The “excitement” level of a creature with any sort of Cycling ability is very important to determining value. A large creature with evasion, even one as overcosted as the Primoc Escapee saw play in some block Reanimation decks, similarly the Scion of Darkness is also valuable because he is a unique creature with Cycling. However the Slipstream Eel being entirely unexciting never saw any play in these decks.
So when analyzing Land Cycling spells for trade value first look at the mana cost of Land Cycling. If it’s 1 or 2 mana the Land Cycling is a strong advantage to the spell. At this point look at the cards primary spell, ignoring the spells casting cost. If the primary spell is at all interesting then it’s likely a very strong spell. The more interesting/powerful the spells effect the more valuable the card will be.
Continuing with Cycling abilities there are the cards with powerful Cycling triggered abilities (triggered abilities are templated with the term “When”). These spells are very powerful as triggered abilities are unique in that they are uncounterable by any card currently in Magic; as a matter of fact many spells in the past have been designed under the assumption that triggered abilities are uncounterable. We have been presented with the card Decree of Justice
a spell which has two uses. The first is pay XX2WW, Put X 4/4 white Angel creature tokens with flying into play.
The second is the Triggered ability which triggers after paying the Cycling: 2W cost: When you cycle Decree of Justice, you may pay X. If you do, put X 1/1 white Soldier creature tokens into play.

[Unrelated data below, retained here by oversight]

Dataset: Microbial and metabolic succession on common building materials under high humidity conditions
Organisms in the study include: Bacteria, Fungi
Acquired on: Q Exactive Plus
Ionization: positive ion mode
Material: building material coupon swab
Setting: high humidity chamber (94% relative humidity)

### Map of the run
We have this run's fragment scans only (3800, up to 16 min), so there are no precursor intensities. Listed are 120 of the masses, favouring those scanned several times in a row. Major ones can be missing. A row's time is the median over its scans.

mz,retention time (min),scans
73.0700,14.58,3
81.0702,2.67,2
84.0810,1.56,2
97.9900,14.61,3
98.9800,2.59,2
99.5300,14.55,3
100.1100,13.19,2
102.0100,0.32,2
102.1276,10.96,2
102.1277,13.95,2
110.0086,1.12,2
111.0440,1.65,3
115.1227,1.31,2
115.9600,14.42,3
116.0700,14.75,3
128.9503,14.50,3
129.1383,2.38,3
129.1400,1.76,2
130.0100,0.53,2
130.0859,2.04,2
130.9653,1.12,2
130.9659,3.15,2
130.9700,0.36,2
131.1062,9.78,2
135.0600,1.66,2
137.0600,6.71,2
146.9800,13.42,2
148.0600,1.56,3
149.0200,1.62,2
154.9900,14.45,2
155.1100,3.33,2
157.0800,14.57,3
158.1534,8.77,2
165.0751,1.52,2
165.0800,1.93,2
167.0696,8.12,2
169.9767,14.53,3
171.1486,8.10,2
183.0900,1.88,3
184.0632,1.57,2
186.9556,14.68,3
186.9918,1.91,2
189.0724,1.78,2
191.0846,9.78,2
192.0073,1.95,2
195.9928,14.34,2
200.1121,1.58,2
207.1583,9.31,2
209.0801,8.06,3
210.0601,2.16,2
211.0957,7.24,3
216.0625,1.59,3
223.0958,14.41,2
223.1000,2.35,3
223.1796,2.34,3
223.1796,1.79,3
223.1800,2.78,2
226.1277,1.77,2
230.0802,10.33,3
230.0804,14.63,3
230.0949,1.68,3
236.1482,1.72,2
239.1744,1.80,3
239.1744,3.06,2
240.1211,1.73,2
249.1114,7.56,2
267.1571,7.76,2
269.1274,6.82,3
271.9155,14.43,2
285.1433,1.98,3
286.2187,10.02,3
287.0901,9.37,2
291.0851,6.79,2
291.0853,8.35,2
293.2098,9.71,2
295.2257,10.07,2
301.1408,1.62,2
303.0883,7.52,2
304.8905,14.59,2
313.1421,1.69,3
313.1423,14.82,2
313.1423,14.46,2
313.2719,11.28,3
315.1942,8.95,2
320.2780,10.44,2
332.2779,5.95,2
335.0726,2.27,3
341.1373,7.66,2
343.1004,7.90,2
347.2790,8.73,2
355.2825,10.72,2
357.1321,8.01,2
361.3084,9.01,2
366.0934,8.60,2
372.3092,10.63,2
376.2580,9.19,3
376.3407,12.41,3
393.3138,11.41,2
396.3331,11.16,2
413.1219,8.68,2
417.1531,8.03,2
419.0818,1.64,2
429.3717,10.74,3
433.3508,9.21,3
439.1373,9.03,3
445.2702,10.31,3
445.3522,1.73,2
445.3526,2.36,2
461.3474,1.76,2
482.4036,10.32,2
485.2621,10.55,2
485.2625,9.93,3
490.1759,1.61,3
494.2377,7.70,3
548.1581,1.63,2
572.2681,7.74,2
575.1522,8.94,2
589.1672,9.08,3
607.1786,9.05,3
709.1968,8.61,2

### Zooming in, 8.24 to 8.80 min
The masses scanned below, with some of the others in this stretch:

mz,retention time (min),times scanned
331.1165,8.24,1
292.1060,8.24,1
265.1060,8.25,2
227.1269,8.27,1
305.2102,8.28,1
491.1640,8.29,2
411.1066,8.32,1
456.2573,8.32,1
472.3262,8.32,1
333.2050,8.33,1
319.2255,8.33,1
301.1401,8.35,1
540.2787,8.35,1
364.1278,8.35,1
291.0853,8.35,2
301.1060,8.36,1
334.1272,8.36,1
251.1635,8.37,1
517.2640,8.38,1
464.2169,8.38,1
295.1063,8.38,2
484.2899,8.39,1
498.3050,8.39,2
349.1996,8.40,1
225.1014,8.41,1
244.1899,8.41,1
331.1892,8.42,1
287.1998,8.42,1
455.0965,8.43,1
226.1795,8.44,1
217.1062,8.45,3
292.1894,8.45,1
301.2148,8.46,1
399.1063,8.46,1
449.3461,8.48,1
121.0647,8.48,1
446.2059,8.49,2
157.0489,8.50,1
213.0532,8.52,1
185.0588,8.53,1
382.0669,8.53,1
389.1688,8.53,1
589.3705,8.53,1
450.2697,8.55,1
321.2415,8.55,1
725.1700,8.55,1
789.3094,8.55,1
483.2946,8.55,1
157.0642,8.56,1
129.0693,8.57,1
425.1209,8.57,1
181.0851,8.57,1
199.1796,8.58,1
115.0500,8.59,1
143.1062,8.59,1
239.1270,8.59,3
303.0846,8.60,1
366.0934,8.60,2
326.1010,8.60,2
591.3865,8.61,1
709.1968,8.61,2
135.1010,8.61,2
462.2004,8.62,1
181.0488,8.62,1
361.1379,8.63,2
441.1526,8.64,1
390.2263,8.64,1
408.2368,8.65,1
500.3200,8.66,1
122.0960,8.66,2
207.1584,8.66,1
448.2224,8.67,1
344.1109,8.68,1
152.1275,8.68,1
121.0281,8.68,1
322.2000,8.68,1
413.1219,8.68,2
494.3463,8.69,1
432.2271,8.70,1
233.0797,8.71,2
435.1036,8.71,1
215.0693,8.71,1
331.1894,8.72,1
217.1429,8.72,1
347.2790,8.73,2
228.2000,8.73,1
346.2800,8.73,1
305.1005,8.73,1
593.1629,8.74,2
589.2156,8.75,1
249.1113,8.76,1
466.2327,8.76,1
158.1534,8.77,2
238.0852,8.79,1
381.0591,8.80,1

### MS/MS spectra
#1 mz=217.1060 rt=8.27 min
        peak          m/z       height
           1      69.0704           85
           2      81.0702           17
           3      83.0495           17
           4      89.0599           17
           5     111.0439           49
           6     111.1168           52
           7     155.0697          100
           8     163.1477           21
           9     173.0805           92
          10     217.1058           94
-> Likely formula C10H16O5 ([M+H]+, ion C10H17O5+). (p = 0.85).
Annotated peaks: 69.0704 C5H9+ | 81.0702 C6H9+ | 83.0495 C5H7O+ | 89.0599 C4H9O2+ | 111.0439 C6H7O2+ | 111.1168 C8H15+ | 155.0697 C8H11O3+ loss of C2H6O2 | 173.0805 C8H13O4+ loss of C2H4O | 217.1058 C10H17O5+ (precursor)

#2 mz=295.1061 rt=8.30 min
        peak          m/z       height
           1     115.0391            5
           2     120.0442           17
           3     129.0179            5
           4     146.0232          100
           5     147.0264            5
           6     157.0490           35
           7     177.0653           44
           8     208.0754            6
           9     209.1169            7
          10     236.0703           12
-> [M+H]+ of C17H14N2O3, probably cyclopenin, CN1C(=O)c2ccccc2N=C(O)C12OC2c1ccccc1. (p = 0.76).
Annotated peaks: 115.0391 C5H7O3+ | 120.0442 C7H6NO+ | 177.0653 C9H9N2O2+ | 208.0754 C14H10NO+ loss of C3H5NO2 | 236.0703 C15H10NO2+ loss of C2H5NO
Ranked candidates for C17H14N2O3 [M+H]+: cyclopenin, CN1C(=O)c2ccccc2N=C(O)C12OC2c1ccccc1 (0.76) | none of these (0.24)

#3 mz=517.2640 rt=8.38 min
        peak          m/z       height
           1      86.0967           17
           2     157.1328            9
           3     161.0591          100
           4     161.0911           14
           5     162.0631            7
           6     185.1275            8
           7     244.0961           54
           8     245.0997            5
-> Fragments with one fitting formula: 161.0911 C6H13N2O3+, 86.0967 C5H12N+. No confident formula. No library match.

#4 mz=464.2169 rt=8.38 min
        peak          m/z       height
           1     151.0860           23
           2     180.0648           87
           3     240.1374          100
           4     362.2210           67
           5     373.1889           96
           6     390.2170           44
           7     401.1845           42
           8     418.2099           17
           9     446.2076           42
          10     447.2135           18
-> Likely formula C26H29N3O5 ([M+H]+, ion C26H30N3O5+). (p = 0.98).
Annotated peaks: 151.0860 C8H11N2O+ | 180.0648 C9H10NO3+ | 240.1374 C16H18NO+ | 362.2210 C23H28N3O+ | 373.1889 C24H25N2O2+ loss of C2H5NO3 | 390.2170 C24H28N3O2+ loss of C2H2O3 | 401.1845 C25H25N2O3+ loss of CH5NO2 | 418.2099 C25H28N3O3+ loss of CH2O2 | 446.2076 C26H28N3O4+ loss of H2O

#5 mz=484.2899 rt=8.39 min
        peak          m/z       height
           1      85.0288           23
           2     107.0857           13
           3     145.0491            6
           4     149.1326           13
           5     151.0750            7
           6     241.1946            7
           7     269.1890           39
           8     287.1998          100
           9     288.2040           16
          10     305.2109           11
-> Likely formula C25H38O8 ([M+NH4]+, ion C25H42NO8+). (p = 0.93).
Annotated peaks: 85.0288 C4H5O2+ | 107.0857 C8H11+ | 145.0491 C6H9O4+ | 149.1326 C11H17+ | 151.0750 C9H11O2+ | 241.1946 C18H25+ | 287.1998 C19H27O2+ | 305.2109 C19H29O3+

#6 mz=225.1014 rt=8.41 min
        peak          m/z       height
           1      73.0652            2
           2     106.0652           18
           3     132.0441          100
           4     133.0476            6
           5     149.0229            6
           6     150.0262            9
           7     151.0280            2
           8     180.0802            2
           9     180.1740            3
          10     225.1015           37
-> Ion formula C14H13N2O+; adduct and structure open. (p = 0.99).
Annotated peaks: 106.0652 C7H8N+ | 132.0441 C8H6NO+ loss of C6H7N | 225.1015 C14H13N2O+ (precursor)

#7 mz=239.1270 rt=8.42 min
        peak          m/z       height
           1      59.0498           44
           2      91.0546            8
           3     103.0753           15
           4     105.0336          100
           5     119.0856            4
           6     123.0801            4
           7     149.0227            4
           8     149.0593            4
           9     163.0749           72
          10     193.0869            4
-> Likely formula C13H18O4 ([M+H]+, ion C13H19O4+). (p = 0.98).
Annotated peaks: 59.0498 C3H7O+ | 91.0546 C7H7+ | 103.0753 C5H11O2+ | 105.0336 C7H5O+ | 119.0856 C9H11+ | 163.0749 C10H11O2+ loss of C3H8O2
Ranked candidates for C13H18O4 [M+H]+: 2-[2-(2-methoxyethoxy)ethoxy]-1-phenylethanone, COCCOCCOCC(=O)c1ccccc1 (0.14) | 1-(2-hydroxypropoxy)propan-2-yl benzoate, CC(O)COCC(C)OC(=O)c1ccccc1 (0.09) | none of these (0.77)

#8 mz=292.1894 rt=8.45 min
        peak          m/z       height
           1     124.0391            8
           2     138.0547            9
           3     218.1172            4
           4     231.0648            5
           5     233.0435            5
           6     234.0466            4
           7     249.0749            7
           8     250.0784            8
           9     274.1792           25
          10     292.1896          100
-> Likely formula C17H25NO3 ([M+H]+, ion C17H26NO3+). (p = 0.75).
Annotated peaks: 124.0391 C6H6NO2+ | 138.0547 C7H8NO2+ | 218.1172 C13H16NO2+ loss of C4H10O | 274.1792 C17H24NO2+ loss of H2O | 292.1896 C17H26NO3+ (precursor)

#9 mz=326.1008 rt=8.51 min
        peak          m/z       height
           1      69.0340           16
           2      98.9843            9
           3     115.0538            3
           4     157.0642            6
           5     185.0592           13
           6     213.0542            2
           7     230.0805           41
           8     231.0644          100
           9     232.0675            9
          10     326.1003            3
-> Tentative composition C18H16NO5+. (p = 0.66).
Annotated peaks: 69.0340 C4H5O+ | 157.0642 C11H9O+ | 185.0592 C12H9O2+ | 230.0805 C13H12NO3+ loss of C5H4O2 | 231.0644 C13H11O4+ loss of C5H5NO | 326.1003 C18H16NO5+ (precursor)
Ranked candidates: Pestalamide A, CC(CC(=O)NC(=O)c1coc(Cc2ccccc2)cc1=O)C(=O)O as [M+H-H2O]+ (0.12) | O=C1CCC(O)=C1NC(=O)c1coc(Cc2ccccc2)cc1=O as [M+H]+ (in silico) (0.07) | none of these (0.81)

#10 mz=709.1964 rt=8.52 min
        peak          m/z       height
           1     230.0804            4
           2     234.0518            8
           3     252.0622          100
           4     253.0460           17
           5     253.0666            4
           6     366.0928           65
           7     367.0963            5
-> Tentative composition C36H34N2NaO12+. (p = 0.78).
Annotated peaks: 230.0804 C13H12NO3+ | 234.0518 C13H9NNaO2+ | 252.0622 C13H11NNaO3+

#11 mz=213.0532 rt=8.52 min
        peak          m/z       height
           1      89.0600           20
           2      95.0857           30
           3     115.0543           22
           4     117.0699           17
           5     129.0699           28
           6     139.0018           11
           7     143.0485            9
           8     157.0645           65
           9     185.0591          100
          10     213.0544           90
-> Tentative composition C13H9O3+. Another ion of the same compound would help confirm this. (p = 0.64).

To evaluate cards with massive Cycling effects look at the primary spell and the Cycling Triggered effect independently. If either of these spells alone are powerful, interesting or results in an extremely large creature then the spell will have a high trade value. Note that large numbers of creatures don’t seem to increase the “Timmy” premium on a card and Tokens seem to hold a far lesser appeal to Timmy value.
To learn from prior examples consider previous cards with Triggered Cycling abilities. Solar Blast is an example of a spell with no Constructed value even though there was a deck that it seemed obvious for its inclusion (Slide). However, 3R mana for a Lightning Bolt is just too expensive for a Constructed quality cards. Likewise 1RR for Zap is also too expensive (although much closer.) Contrast this with Krosan Tusker, possibly the most successful Cycling non-land spell in the Onslaught/Legions. Krosan Tusker is a terrible creature being a 6/5 vanilla Beast for 7 mana. However it’s Cycling Triggered ability – draw a card and put a bonus basic land into your hand is an extremely powerful spell in its own right and giving Krosan Tusker it’s strong Constructed play value.
In the case of Decree of Justice, XX2WW to create X Angels just isn’t a spell of interest for Constructed, Uniqueness or Timmy. However, an instant speed uncounterable cantrip for 2WX that puts X 1/1 Solider tokens into play is unique and Constructed worthy. This effect of Decree of Justice is what it’s trade value should be based upon.
So in summary when evaluating the trade value on massive Cycling effect spells look to each effect individually. The cards value is equal to the value of the higher of the two effects – there is almost no additional trade value for the flexibility of two mediocre related effects.